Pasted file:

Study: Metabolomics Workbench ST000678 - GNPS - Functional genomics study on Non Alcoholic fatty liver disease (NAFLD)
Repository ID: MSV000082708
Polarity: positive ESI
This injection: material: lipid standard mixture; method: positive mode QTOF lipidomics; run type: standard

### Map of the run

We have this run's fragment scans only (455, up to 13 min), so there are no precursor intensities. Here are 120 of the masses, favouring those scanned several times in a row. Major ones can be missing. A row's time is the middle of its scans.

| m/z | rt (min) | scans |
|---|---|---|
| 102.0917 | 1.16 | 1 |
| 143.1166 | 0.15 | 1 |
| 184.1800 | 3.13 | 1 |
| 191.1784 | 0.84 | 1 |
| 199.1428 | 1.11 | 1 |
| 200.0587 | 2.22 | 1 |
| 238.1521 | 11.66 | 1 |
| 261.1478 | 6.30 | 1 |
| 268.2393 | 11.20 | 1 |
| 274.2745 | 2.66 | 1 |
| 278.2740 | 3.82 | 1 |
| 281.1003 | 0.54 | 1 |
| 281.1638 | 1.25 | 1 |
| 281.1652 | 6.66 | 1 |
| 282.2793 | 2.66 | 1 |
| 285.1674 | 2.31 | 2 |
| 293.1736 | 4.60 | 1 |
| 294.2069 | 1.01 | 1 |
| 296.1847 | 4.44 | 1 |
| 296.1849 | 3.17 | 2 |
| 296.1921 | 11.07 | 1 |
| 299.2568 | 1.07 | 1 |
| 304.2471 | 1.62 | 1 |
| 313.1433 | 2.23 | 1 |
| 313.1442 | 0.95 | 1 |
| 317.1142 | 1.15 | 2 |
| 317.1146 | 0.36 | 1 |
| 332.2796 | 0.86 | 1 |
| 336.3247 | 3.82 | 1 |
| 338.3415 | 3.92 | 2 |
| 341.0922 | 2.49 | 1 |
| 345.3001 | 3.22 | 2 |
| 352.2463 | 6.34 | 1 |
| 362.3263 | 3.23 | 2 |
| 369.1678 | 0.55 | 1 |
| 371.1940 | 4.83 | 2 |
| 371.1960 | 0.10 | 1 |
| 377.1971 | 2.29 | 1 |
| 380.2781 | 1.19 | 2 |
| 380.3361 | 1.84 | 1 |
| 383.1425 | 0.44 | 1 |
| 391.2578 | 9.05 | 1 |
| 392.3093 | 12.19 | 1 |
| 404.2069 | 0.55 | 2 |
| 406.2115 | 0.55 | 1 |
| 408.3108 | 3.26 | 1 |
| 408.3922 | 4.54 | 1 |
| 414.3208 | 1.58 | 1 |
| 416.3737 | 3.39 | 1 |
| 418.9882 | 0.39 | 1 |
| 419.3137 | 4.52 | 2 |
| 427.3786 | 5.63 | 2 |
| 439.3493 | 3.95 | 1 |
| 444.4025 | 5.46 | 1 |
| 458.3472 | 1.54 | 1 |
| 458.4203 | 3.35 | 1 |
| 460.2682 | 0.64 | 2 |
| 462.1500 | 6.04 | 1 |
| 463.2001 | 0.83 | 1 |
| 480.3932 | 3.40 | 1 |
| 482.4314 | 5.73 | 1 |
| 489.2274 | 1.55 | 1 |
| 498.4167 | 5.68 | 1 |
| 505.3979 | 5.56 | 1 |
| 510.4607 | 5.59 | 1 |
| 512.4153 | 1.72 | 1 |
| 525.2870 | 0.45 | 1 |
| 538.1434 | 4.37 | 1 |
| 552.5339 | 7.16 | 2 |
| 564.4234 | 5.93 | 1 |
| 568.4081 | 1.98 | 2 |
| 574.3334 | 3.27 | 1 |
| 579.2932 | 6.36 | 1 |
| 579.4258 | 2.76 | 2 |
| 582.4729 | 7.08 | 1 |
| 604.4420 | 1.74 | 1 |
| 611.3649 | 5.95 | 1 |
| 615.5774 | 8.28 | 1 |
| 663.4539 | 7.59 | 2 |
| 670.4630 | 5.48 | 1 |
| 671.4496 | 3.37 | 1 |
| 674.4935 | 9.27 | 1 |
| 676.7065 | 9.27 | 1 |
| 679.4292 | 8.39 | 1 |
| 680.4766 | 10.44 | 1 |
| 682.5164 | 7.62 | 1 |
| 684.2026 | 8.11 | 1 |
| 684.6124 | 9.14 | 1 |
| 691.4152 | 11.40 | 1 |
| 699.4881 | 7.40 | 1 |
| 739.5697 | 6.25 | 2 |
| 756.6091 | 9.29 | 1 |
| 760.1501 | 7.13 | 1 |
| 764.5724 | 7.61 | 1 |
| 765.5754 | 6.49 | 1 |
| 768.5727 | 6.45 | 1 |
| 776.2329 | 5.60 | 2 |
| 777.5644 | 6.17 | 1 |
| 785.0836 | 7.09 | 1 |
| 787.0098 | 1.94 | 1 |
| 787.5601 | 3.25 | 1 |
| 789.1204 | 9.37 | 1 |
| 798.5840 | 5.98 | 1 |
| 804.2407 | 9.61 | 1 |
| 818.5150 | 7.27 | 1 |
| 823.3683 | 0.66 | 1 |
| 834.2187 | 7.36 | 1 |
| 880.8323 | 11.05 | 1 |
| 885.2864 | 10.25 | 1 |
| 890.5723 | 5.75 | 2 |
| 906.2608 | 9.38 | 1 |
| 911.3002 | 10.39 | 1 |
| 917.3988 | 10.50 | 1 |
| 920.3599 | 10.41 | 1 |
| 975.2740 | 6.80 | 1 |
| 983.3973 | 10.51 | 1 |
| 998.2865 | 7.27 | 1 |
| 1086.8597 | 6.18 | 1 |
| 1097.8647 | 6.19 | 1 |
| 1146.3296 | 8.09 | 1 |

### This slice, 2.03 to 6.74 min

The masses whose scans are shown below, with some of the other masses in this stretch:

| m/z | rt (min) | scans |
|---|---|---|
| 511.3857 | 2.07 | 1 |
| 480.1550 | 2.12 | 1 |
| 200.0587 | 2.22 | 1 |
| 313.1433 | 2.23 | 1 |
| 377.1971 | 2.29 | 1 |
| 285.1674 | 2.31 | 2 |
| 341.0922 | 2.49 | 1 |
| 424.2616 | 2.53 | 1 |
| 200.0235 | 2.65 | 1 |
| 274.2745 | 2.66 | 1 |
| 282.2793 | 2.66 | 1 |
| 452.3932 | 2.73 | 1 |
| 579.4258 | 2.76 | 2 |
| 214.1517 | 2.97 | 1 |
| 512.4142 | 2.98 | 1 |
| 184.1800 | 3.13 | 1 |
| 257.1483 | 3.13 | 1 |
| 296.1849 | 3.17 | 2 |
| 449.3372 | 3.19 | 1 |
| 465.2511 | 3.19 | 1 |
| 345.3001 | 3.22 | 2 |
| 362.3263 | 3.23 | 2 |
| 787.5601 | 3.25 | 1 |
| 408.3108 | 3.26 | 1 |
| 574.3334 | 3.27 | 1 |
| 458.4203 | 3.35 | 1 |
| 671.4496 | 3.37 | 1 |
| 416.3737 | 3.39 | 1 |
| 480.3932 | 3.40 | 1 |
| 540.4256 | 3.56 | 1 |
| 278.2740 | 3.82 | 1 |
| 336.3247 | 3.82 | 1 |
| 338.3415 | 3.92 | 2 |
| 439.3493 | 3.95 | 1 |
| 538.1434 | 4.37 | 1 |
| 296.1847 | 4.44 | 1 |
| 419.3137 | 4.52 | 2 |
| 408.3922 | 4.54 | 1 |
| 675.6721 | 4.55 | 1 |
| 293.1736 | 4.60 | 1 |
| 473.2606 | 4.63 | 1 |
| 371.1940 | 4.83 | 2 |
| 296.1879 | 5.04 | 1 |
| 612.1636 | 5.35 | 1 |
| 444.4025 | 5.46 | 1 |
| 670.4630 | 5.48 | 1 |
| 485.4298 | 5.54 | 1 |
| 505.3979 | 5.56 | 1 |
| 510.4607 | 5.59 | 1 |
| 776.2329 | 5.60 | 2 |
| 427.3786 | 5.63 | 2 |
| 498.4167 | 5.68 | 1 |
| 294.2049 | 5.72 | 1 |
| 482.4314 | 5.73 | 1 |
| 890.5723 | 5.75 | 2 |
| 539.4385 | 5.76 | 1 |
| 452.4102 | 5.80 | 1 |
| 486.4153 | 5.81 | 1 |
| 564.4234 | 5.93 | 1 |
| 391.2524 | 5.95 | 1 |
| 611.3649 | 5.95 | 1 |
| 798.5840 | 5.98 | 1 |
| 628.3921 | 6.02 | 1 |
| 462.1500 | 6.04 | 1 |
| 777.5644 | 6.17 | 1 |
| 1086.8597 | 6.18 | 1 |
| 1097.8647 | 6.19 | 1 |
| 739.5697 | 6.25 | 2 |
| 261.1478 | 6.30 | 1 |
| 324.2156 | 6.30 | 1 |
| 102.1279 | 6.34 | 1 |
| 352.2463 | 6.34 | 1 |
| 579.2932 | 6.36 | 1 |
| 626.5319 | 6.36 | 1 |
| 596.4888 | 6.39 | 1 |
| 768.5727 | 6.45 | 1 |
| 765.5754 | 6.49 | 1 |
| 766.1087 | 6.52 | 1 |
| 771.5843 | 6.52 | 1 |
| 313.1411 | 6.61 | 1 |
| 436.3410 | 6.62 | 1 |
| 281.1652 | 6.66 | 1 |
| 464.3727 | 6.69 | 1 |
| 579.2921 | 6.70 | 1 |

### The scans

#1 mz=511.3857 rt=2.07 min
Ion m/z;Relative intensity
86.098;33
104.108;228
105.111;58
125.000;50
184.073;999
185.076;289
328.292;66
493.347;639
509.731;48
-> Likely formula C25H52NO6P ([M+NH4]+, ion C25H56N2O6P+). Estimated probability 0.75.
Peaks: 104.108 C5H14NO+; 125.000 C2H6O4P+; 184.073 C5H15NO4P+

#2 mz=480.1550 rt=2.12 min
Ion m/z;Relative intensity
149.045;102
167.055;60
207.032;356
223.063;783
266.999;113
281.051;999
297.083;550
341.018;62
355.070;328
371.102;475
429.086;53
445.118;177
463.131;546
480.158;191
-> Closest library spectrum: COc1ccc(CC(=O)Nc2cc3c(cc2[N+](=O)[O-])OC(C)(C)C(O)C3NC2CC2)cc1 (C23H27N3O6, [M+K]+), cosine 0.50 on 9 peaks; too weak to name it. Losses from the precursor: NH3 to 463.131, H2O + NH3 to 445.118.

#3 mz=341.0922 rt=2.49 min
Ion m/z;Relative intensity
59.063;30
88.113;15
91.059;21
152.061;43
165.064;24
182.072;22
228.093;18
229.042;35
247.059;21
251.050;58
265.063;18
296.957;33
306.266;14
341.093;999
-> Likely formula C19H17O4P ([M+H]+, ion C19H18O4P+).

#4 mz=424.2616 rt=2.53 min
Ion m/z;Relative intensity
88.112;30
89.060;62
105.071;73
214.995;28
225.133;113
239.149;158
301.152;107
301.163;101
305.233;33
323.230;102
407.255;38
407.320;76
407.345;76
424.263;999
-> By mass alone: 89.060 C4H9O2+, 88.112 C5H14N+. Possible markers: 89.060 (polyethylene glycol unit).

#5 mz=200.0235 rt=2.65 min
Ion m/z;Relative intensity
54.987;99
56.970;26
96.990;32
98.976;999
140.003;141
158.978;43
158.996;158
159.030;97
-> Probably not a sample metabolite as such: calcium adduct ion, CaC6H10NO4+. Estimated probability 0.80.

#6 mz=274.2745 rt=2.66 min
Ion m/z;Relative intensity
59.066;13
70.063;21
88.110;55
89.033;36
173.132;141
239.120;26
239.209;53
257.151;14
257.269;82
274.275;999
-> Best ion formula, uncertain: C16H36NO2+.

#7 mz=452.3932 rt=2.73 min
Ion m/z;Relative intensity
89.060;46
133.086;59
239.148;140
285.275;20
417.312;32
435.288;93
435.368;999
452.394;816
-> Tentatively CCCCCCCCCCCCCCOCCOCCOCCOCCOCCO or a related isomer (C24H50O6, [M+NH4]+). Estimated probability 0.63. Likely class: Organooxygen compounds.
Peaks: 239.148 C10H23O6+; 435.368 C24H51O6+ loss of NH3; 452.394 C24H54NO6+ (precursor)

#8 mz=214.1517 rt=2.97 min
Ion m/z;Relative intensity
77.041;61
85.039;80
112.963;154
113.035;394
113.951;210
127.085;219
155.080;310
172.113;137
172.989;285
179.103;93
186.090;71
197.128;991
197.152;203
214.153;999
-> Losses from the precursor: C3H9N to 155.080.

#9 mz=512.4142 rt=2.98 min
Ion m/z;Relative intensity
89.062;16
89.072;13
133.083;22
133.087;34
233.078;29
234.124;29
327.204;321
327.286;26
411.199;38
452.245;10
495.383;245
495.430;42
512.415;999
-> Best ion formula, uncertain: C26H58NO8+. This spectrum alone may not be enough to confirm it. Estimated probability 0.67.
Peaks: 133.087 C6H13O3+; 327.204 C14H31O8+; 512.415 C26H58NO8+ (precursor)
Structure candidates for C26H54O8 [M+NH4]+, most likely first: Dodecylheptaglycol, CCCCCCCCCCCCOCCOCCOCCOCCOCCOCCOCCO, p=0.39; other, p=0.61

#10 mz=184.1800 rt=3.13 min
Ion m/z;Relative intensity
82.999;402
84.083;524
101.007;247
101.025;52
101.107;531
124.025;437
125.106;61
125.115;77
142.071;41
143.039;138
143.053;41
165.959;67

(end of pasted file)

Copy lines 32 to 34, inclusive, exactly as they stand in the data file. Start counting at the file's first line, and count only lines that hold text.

| 313.1433 | 2.23 | 1 |
| 313.1442 | 0.95 | 1 |
| 317.1142 | 1.15 | 2 |